Harry is suing Mail on Sunday and Mail Online publisher Associated Newspapers and seeking damages and an injunction over a February 2022 article headlined: “EXCLUSIVE: How Prince Harry tried to keep his legal fight with the government over police bodyguards a SECRET… then – just minutes after the story broke – his PR machine tried to put a positive spin on the dispute.”
In July, High Court judge Mr Justice Nicklin ruled parts of the article were defamatory because they contended Harry intended to mislead the public.
He said a reader would think Harry “was responsible for public statements, issued on his behalf, which claimed that he was willing to pay for police protection in the UK, and that his legal challenge was to the Government’s refusal to permit him to do so, whereas the true position, as revealed in documents filed in the legal proceedings, was that he had only made the offer to pay after the proceedings had commenced”.
He also said the article would have been read as alleging Harry “was responsible for trying to mislead and confuse the public as to the true position, which was ironic given that he now held a public role in tackling ‘misinformation’”.
Associated Newspapers is defending the case on the basis of honest opinion under the Defamation Act 2013, arguing Mail on Sunday assistant editor Kate Mansey was approaching the points in her piece as an “honest commentator”.
However lawyers for Prince Harry are attempting to have this defence dismissed, or a summary judgment in his favour given, on the grounds that the newspaper’s case is not strong enough to succeed at trial.
Andrew Caldecott KC, representing Associated Newspapers, told the High Court on Friday that in fact the publisher’s case was a “strong” one and called the stance of Harry’s legal team on multiple aspects “wholly unreasonable”. He claimed “this whole case is built on sand”.
He also contended that it was fact that Harry had not offered to pay for his security in the UK until after launching his application for a judicial review.
“The truth was that no offer to pay had been made to the Home Office before the issue of proceedings,” Caldecott told the High Court. “… it must follow as night does day that the claimant was not challenging a prior decision by the Home Office not to allow him to pay but the Home Office had not received an offer to pay before the proceedings commenced.”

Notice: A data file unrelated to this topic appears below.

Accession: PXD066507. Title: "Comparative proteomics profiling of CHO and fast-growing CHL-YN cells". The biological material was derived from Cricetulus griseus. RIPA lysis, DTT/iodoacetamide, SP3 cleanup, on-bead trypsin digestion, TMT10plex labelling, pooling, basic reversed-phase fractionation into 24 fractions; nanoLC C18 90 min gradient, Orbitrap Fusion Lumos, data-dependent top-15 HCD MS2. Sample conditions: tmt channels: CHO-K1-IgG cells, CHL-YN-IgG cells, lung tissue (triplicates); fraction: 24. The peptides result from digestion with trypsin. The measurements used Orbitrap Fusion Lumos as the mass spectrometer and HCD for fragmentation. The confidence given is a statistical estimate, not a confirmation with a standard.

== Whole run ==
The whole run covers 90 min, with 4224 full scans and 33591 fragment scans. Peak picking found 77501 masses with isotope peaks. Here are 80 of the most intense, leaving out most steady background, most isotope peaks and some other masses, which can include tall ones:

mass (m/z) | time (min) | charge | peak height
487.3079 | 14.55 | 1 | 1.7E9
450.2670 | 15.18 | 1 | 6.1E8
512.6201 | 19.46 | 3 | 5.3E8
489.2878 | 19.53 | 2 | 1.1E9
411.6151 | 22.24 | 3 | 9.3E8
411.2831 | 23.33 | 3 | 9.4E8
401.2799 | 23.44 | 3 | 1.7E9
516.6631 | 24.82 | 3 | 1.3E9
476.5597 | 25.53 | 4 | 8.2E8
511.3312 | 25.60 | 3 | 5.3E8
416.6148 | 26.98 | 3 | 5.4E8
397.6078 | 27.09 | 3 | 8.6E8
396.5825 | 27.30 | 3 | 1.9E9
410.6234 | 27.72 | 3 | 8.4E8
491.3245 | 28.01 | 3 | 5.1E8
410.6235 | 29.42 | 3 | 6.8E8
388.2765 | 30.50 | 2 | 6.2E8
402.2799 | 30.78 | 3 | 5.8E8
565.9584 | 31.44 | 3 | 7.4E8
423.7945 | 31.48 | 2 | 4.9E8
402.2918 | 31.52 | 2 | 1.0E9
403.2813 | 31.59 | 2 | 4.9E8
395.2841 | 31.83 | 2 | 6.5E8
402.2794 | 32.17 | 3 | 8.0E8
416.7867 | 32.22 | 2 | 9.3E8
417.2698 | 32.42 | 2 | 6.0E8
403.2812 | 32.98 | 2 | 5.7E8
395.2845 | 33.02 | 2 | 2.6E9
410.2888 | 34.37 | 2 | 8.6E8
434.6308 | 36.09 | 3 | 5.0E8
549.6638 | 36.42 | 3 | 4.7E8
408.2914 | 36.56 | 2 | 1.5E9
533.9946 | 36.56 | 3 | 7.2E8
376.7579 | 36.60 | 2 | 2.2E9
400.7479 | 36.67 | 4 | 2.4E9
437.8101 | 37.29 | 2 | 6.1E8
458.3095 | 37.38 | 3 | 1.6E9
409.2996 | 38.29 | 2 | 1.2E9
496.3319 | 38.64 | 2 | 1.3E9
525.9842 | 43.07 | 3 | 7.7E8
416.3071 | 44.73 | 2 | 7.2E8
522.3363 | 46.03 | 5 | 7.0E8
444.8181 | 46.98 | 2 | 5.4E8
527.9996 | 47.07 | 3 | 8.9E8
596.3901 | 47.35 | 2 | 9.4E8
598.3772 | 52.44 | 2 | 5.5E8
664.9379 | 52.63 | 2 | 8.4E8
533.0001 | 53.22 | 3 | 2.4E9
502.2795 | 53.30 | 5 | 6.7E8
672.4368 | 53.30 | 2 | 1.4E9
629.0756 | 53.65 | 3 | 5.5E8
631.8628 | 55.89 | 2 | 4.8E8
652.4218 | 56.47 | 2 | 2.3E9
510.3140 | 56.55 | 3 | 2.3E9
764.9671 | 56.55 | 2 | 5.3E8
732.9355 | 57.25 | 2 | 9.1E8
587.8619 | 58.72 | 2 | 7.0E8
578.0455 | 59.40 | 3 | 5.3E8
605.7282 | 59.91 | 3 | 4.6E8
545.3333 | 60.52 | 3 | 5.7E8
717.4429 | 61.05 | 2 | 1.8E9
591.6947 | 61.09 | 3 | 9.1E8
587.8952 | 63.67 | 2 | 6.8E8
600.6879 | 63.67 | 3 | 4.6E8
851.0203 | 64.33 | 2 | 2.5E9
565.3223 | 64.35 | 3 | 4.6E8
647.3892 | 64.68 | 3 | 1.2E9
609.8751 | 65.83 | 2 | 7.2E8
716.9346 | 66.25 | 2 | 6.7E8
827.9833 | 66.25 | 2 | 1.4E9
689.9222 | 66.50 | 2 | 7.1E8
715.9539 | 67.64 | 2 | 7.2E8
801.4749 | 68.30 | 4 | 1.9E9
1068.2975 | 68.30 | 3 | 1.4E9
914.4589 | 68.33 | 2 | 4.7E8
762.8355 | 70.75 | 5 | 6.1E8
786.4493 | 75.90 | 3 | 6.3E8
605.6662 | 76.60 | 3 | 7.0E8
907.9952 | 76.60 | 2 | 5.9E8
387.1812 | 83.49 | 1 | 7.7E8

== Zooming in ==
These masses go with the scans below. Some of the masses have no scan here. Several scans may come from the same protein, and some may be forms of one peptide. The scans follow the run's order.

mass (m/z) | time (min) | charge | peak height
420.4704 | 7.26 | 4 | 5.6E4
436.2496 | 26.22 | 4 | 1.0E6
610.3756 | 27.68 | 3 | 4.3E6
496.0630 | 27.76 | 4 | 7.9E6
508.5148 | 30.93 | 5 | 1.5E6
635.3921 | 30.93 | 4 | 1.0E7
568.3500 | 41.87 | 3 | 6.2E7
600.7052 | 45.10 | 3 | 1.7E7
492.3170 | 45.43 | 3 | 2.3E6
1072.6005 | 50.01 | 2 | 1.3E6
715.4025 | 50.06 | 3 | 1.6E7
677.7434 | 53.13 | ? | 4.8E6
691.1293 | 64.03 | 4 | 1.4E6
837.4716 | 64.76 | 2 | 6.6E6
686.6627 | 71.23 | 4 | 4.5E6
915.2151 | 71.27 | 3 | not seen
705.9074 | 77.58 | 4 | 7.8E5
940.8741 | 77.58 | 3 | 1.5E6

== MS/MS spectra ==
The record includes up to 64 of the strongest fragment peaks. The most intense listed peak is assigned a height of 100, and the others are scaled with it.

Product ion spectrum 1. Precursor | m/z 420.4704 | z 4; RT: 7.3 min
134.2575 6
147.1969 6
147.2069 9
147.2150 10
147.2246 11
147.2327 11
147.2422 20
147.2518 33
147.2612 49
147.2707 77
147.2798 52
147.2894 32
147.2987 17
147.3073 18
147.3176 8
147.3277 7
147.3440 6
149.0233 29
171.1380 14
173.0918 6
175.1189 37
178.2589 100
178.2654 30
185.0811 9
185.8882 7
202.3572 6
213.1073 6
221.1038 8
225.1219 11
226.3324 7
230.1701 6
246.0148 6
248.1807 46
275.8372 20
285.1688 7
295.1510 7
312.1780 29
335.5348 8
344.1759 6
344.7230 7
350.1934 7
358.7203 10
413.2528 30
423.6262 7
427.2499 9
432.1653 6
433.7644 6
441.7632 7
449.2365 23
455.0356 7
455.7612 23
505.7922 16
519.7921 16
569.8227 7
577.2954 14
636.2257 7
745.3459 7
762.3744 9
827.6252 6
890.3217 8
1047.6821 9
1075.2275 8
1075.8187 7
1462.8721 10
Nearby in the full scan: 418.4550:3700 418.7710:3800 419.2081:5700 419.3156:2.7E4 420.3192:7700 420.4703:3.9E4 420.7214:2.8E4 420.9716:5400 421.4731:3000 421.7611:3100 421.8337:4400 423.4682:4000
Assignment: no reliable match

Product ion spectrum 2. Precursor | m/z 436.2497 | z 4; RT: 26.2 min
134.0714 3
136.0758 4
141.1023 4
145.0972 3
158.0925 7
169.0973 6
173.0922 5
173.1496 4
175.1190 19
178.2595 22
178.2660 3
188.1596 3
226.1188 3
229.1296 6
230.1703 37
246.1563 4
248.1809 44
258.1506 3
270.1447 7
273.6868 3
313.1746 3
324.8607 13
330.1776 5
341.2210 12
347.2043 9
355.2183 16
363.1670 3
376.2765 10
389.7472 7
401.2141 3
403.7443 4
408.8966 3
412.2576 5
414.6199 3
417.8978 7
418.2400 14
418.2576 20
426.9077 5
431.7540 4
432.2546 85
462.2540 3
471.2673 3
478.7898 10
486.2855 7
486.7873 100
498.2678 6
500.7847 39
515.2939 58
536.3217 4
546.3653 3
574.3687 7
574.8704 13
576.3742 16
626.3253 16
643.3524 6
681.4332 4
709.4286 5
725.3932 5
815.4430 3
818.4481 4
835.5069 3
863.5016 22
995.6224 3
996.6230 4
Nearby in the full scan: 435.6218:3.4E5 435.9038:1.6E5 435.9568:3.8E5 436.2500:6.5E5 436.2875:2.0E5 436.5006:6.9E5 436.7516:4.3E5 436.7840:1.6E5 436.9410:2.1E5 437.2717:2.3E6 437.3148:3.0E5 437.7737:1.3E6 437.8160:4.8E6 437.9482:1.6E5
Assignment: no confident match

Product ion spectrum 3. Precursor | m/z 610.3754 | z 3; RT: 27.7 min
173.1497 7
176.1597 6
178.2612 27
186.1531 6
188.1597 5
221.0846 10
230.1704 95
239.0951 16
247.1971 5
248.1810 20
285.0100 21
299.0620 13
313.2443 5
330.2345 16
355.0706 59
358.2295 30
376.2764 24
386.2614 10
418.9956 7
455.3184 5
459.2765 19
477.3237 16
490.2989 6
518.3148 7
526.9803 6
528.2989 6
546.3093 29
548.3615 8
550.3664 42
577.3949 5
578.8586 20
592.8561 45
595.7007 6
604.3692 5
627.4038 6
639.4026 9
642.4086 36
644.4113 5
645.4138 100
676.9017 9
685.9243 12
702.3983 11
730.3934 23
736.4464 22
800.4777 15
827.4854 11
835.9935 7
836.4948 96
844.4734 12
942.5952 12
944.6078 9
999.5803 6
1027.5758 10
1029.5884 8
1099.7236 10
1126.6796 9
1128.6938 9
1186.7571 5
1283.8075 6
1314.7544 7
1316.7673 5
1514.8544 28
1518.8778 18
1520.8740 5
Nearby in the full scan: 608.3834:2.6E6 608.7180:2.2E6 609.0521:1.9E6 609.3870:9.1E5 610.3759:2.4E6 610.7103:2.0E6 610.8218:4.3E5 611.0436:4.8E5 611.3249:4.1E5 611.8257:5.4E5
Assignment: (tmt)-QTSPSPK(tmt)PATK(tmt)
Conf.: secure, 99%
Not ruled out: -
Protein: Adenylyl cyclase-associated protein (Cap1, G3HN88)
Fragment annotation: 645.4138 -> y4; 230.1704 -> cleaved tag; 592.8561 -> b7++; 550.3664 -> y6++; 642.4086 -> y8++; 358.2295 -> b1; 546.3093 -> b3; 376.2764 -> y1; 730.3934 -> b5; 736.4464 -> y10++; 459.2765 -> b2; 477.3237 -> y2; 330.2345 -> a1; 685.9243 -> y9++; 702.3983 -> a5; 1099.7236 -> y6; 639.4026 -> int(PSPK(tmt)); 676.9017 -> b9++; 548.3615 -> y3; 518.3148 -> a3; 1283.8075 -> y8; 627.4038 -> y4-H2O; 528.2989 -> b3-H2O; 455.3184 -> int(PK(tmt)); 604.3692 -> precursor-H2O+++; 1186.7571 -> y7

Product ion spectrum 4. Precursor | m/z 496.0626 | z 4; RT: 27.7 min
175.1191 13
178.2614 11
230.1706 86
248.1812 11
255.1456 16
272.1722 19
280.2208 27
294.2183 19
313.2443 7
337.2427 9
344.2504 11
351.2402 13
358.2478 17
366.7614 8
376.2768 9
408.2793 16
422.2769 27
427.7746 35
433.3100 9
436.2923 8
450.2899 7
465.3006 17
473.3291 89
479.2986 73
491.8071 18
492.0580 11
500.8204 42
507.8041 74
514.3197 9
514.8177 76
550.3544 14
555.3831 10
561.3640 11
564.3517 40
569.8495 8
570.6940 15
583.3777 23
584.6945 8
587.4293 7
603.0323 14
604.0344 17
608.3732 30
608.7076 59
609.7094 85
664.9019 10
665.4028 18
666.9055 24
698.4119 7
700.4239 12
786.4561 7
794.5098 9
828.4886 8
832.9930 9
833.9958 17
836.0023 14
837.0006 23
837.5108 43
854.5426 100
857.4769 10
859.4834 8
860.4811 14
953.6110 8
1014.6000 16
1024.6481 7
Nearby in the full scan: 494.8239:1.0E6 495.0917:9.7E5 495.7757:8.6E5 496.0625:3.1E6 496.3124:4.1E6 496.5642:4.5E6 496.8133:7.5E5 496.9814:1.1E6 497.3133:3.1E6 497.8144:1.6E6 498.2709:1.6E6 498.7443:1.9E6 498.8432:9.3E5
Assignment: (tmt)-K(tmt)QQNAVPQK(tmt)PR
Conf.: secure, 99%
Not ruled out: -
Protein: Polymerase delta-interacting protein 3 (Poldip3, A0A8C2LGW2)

However Justin Rushbrooke KC, representing Harry, said in written argument that the newspaper was “incapable of proving that [Harry] had only made an offer to pay for police protection after the judicial review proceedings had commenced, let alone that the documents filed in those proceedings revealed this to be the case”.
Caldecott also claimed Harry’s legal team had “fundamentally distort[ed]” the meaning given by the judge last year in its arguments, having the “effect of straitjacketing the newspaper’s right to comment”.
Rushbrooke argued in response that they were “not editing” the meaning but they did disagree about what it “has to say”.
Rushbrooke had said “there can be no doubt that the factual allegations relied upon for the defamatory opinion, they essentially break down into two components”: the first “relates to a false claim being made by the claimant or on his behalf about his willingness to pay for police protection in the UK” while the second to a “false claim as to the nature of the legal challenge”.